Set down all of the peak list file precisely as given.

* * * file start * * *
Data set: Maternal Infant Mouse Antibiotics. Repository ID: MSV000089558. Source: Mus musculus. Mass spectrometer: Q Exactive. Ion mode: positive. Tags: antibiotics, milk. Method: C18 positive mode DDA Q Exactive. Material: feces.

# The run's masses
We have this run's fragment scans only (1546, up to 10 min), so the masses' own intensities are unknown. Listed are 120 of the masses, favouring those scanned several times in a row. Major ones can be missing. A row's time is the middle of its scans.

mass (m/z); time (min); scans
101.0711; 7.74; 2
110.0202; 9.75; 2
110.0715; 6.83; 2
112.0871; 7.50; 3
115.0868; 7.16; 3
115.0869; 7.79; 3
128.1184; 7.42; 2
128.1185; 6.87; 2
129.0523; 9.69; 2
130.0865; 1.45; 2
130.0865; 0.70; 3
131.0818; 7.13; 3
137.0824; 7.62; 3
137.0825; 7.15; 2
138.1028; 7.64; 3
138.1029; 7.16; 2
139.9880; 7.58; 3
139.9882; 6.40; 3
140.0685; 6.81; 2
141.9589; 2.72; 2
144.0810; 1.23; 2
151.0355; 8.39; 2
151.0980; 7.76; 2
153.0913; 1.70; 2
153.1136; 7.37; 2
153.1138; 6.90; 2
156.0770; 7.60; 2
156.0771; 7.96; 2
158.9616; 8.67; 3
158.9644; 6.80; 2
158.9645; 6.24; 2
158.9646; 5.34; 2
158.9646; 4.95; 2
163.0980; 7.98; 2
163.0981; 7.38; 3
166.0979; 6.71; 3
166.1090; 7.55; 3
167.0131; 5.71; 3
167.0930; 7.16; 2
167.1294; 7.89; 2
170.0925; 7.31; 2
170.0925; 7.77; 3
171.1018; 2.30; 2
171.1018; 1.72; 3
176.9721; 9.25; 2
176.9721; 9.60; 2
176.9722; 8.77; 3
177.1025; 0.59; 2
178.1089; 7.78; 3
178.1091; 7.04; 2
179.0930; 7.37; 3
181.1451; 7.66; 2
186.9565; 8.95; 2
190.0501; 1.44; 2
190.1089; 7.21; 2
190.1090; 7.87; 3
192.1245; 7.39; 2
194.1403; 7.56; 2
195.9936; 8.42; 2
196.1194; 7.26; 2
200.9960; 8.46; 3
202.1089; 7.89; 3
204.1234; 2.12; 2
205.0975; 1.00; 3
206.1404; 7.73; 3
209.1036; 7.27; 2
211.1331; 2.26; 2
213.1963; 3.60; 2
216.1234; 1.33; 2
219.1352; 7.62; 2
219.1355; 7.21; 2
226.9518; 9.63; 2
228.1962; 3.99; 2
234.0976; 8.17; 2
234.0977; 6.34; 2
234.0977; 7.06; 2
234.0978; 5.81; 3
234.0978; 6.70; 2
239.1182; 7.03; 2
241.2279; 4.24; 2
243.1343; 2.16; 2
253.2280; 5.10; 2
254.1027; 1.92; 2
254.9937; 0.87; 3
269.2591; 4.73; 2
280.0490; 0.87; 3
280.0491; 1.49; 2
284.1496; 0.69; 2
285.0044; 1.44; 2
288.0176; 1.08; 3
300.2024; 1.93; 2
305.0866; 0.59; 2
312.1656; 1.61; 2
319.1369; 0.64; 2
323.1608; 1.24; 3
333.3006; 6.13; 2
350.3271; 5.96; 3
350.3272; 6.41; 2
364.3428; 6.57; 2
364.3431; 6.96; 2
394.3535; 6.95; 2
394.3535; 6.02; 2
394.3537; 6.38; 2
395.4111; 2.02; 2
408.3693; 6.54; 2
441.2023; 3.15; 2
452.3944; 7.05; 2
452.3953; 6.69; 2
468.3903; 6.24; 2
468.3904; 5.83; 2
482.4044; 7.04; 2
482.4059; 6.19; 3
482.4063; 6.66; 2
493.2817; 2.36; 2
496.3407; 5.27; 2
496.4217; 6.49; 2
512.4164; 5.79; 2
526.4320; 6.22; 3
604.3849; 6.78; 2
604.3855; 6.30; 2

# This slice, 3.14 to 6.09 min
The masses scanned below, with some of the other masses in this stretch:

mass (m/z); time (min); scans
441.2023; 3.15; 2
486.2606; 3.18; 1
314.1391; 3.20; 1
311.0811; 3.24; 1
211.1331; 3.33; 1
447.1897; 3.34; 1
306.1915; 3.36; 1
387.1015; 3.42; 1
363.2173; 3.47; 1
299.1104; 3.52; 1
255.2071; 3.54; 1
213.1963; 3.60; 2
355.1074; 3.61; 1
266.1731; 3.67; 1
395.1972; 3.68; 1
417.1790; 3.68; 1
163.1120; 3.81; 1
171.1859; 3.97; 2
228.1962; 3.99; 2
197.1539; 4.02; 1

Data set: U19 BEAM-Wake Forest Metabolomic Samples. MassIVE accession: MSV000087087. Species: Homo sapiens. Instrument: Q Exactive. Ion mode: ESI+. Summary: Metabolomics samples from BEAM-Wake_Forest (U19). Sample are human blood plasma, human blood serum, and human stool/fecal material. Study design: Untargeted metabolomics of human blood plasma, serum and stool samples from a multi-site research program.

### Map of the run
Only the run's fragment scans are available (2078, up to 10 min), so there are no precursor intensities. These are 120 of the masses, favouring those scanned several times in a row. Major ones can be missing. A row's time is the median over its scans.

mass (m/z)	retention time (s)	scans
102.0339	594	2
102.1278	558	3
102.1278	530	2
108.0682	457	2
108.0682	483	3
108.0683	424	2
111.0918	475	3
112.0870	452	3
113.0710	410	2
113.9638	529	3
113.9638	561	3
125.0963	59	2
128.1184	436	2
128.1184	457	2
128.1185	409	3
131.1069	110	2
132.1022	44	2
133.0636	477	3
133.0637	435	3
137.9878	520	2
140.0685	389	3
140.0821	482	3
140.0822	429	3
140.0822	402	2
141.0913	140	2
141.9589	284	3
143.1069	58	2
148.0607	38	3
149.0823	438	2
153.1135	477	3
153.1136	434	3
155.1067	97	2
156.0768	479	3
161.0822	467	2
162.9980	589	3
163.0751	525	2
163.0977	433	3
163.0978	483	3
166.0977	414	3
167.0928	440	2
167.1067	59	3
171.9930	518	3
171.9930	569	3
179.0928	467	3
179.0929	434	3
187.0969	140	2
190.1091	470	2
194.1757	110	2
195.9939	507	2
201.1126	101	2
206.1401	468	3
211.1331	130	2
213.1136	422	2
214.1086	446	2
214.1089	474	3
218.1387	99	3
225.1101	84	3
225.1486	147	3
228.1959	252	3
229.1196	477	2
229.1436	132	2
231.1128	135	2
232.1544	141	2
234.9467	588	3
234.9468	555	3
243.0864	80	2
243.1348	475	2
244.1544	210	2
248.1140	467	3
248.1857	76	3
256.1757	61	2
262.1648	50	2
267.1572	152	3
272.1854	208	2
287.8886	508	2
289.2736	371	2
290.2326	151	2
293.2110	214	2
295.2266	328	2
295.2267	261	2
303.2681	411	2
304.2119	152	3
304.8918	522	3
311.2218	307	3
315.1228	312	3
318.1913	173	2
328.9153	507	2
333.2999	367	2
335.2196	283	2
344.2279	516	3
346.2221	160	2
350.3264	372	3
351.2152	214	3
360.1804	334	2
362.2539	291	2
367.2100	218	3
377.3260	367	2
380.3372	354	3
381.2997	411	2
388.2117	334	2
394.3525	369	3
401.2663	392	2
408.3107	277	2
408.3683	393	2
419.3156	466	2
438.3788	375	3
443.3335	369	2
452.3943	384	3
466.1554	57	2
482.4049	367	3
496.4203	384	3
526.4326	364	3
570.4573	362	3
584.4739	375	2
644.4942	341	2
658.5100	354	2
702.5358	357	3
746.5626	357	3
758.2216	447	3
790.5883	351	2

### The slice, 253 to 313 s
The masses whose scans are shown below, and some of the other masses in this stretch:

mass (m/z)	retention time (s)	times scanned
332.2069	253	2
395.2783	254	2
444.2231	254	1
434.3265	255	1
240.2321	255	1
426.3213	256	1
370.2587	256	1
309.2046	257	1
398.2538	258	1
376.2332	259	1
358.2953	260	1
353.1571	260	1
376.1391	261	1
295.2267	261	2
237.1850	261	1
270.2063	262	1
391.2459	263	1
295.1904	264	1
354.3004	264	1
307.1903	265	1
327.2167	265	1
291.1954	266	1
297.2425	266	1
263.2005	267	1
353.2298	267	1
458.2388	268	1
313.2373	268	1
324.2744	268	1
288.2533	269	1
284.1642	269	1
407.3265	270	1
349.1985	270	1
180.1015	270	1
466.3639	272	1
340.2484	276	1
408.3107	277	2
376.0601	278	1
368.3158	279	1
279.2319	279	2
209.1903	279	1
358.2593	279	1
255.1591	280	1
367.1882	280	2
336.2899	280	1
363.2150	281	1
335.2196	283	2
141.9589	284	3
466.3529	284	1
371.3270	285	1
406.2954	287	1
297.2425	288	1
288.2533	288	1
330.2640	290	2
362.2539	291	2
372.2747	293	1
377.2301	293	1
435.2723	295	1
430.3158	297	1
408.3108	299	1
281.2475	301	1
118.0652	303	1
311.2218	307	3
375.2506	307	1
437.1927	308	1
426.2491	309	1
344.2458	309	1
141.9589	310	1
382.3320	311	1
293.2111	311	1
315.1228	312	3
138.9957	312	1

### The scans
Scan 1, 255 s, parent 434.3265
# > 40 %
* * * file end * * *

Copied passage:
Data set: Maternal Infant Mouse Antibiotics. Repository ID: MSV000089558. Source: Mus musculus. Mass spectrometer: Q Exactive. Ion mode: positive. Tags: antibiotics, milk. Method: C18 positive mode DDA Q Exactive. Material: feces.

# The run's masses
We have this run's fragment scans only (1546, up to 10 min), so the masses' own intensities are unknown. Listed are 120 of the masses, favouring those scanned several times in a row. Major ones can be missing. A row's time is the middle of its scans.

mass (m/z); time (min); scans
101.0711; 7.74; 2
110.0202; 9.75; 2
110.0715; 6.83; 2
112.0871; 7.50; 3
115.0868; 7.16; 3
115.0869; 7.79; 3
128.1184; 7.42; 2
128.1185; 6.87; 2
129.0523; 9.69; 2
130.0865; 1.45; 2
130.0865; 0.70; 3
131.0818; 7.13; 3
137.0824; 7.62; 3
137.0825; 7.15; 2
138.1028; 7.64; 3
138.1029; 7.16; 2
139.9880; 7.58; 3
139.9882; 6.40; 3
140.0685; 6.81; 2
141.9589; 2.72; 2
144.0810; 1.23; 2
151.0355; 8.39; 2
151.0980; 7.76; 2
153.0913; 1.70; 2
153.1136; 7.37; 2
153.1138; 6.90; 2
156.0770; 7.60; 2
156.0771; 7.96; 2
158.9616; 8.67; 3
158.9644; 6.80; 2
158.9645; 6.24; 2
158.9646; 5.34; 2
158.9646; 4.95; 2
163.0980; 7.98; 2
163.0981; 7.38; 3
166.0979; 6.71; 3
166.1090; 7.55; 3
167.0131; 5.71; 3
167.0930; 7.16; 2
167.1294; 7.89; 2
170.0925; 7.31; 2
170.0925; 7.77; 3
171.1018; 2.30; 2
171.1018; 1.72; 3
176.9721; 9.25; 2
176.9721; 9.60; 2
176.9722; 8.77; 3
177.1025; 0.59; 2
178.1089; 7.78; 3
178.1091; 7.04; 2
179.0930; 7.37; 3
181.1451; 7.66; 2
186.9565; 8.95; 2
190.0501; 1.44; 2
190.1089; 7.21; 2
190.1090; 7.87; 3
192.1245; 7.39; 2
194.1403; 7.56; 2
195.9936; 8.42; 2
196.1194; 7.26; 2
200.9960; 8.46; 3
202.1089; 7.89; 3
204.1234; 2.12; 2
205.0975; 1.00; 3
206.1404; 7.73; 3
209.1036; 7.27; 2
211.1331; 2.26; 2
213.1963; 3.60; 2
216.1234; 1.33; 2
219.1352; 7.62; 2
219.1355; 7.21; 2
226.9518; 9.63; 2
228.1962; 3.99; 2
234.0976; 8.17; 2
234.0977; 6.34; 2
234.0977; 7.06; 2
234.0978; 5.81; 3
234.0978; 6.70; 2
239.1182; 7.03; 2
241.2279; 4.24; 2
243.1343; 2.16; 2
253.2280; 5.10; 2
254.1027; 1.92; 2
254.9937; 0.87; 3
269.2591; 4.73; 2
280.0490; 0.87; 3
280.0491; 1.49; 2
284.1496; 0.69; 2
285.0044; 1.44; 2
288.0176; 1.08; 3
300.2024; 1.93; 2
305.0866; 0.59; 2
312.1656; 1.61; 2
319.1369; 0.64; 2
323.1608; 1.24; 3
333.3006; 6.13; 2
350.3271; 5.96; 3
350.3272; 6.41; 2
364.3428; 6.57; 2
364.3431; 6.96; 2
394.3535; 6.95; 2
394.3535; 6.02; 2
394.3537; 6.38; 2
395.4111; 2.02; 2
408.3693; 6.54; 2
441.2023; 3.15; 2
452.3944; 7.05; 2
452.3953; 6.69; 2
468.3903; 6.24; 2
468.3904; 5.83; 2
482.4044; 7.04; 2
482.4059; 6.19; 3
482.4063; 6.66; 2
493.2817; 2.36; 2
496.3407; 5.27; 2
496.4217; 6.49; 2
512.4164; 5.79; 2
526.4320; 6.22; 3
604.3849; 6.78; 2
604.3855; 6.30; 2

# This slice, 3.14 to 6.09 min
The masses scanned below, with some of the other masses in this stretch:

mass (m/z); time (min); scans
441.2023; 3.15; 2
486.2606; 3.18; 1
314.1391; 3.20; 1
311.0811; 3.24; 1
211.1331; 3.33; 1
447.1897; 3.34; 1
306.1915; 3.36; 1
387.1015; 3.42; 1
363.2173; 3.47; 1
299.1104; 3.52; 1
255.2071; 3.54; 1
213.1963; 3.60; 2
355.1074; 3.61; 1
266.1731; 3.67; 1
395.1972; 3.68; 1
417.1790; 3.68; 1
163.1120; 3.81; 1
171.1859; 3.97; 2
228.1962; 3.99; 2
197.1539; 4.02; 1

Data set: U19 BEAM-Wake Forest Metabolomic Samples. MassIVE accession: MSV000087087. Species: Homo sapiens. Instrument: Q Exactive. Ion mode: ESI+. Summary: Metabolomics samples from BEAM-Wake_Forest (U19). Sample are human blood plasma, human blood serum, and human stool/fecal material. Study design: Untargeted metabolomics of human blood plasma, serum and stool samples from a multi-site research program.

### Map of the run
Only the run's fragment scans are available (2078, up to 10 min), so there are no precursor intensities. These are 120 of the masses, favouring those scanned several times in a row. Major ones can be missing. A row's time is the median over its scans.

mass (m/z)	retention time (s)	scans
102.0339	594	2
102.1278	558	3
102.1278	530	2
108.0682	457	2
108.0682	483	3
108.0683	424	2
111.0918	475	3
112.0870	452	3
113.0710	410	2
113.9638	529	3
113.9638	561	3
125.0963	59	2
128.1184	436	2
128.1184	457	2
128.1185	409	3
131.1069	110	2
132.1022	44	2
133.0636	477	3
133.0637	435	3
137.9878	520	2
140.0685	389	3
140.0821	482	3
140.0822	429	3
140.0822	402	2
141.0913	140	2
141.9589	284	3
143.1069	58	2
148.0607	38	3
149.0823	438	2
153.1135	477	3
153.1136	434	3
155.1067	97	2
156.0768	479	3
161.0822	467	2
162.9980	589	3
163.0751	525	2
163.0977	433	3
163.0978	483	3
166.0977	414	3
167.0928	440	2
167.1067	59	3
171.9930	518	3
171.9930	569	3
179.0928	467	3
179.0929	434	3
187.0969	140	2
190.1091	470	2
194.1757	110	2
195.9939	507	2
201.1126	101	2
206.1401	468	3
211.1331	130	2
213.1136	422	2
214.1086	446	2
214.1089	474	3
218.1387	99	3
225.1101	84	3
225.1486	147	3
228.1959	252	3
229.1196	477	2
229.1436	132	2
231.1128	135	2
232.1544	141	2
234.9467	588	3
234.9468	555	3
243.0864	80	2
243.1348	475	2
244.1544	210	2
248.1140	467	3
248.1857	76	3
256.1757	61	2
262.1648	50	2
267.1572	152	3
272.1854	208	2
287.8886	508	2
289.2736	371	2
290.2326	151	2
293.2110	214	2
295.2266	328	2
295.2267	261	2
303.2681	411	2
304.2119	152	3
304.8918	522	3
311.2218	307	3
315.1228	312	3
318.1913	173	2
328.9153	507	2
333.2999	367	2
335.2196	283	2
344.2279	516	3
346.2221	160	2
350.3264	372	3
351.2152	214	3
360.1804	334	2
362.2539	291	2
367.2100	218	3
377.3260	367	2
380.3372	354	3
381.2997	411	2
388.2117	334	2
394.3525	369	3
401.2663	392	2
408.3107	277	2
408.3683	393	2
419.3156	466	2
438.3788	375	3
443.3335	369	2
452.3943	384	3
466.1554	57	2
482.4049	367	3
496.4203	384	3
526.4326	364	3
570.4573	362	3
584.4739	375	2
644.4942	341	2
658.5100	354	2
702.5358	357	3
746.5626	357	3
758.2216	447	3
790.5883	351	2

### The slice, 253 to 313 s
The masses whose scans are shown below, and some of the other masses in this stretch:

mass (m/z)	retention time (s)	times scanned
332.2069	253	2
395.2783	254	2
444.2231	254	1
434.3265	255	1
240.2321	255	1
426.3213	256	1
370.2587	256	1
309.2046	257	1
398.2538	258	1
376.2332	259	1
358.2953	260	1
353.1571	260	1
376.1391	261	1
295.2267	261	2
237.1850	261	1
270.2063	262	1
391.2459	263	1
295.1904	264	1
354.3004	264	1
307.1903	265	1
327.2167	265	1
291.1954	266	1
297.2425	266	1
263.2005	267	1
353.2298	267	1
458.2388	268	1
313.2373	268	1
324.2744	268	1
288.2533	269	1
284.1642	269	1
407.3265	270	1
349.1985	270	1
180.1015	270	1
466.3639	272	1
340.2484	276	1
408.3107	277	2
376.0601	278	1
368.3158	279	1
279.2319	279	2
209.1903	279	1
358.2593	279	1
255.1591	280	1
367.1882	280	2
336.2899	280	1
363.2150	281	1
335.2196	283	2
141.9589	284	3
466.3529	284	1
371.3270	285	1
406.2954	287	1
297.2425	288	1
288.2533	288	1
330.2640	290	2
362.2539	291	2
372.2747	293	1
377.2301	293	1
435.2723	295	1
430.3158	297	1
408.3108	299	1
281.2475	301	1
118.0652	303	1
311.2218	307	3
375.2506	307	1
437.1927	308	1
426.2491	309	1
344.2458	309	1
141.9589	310	1
382.3320	311	1
293.2111	311	1
315.1228	312	3
138.9957	312	1

### The scans
Scan 1, 255 s, parent 434.3265
# > 40 %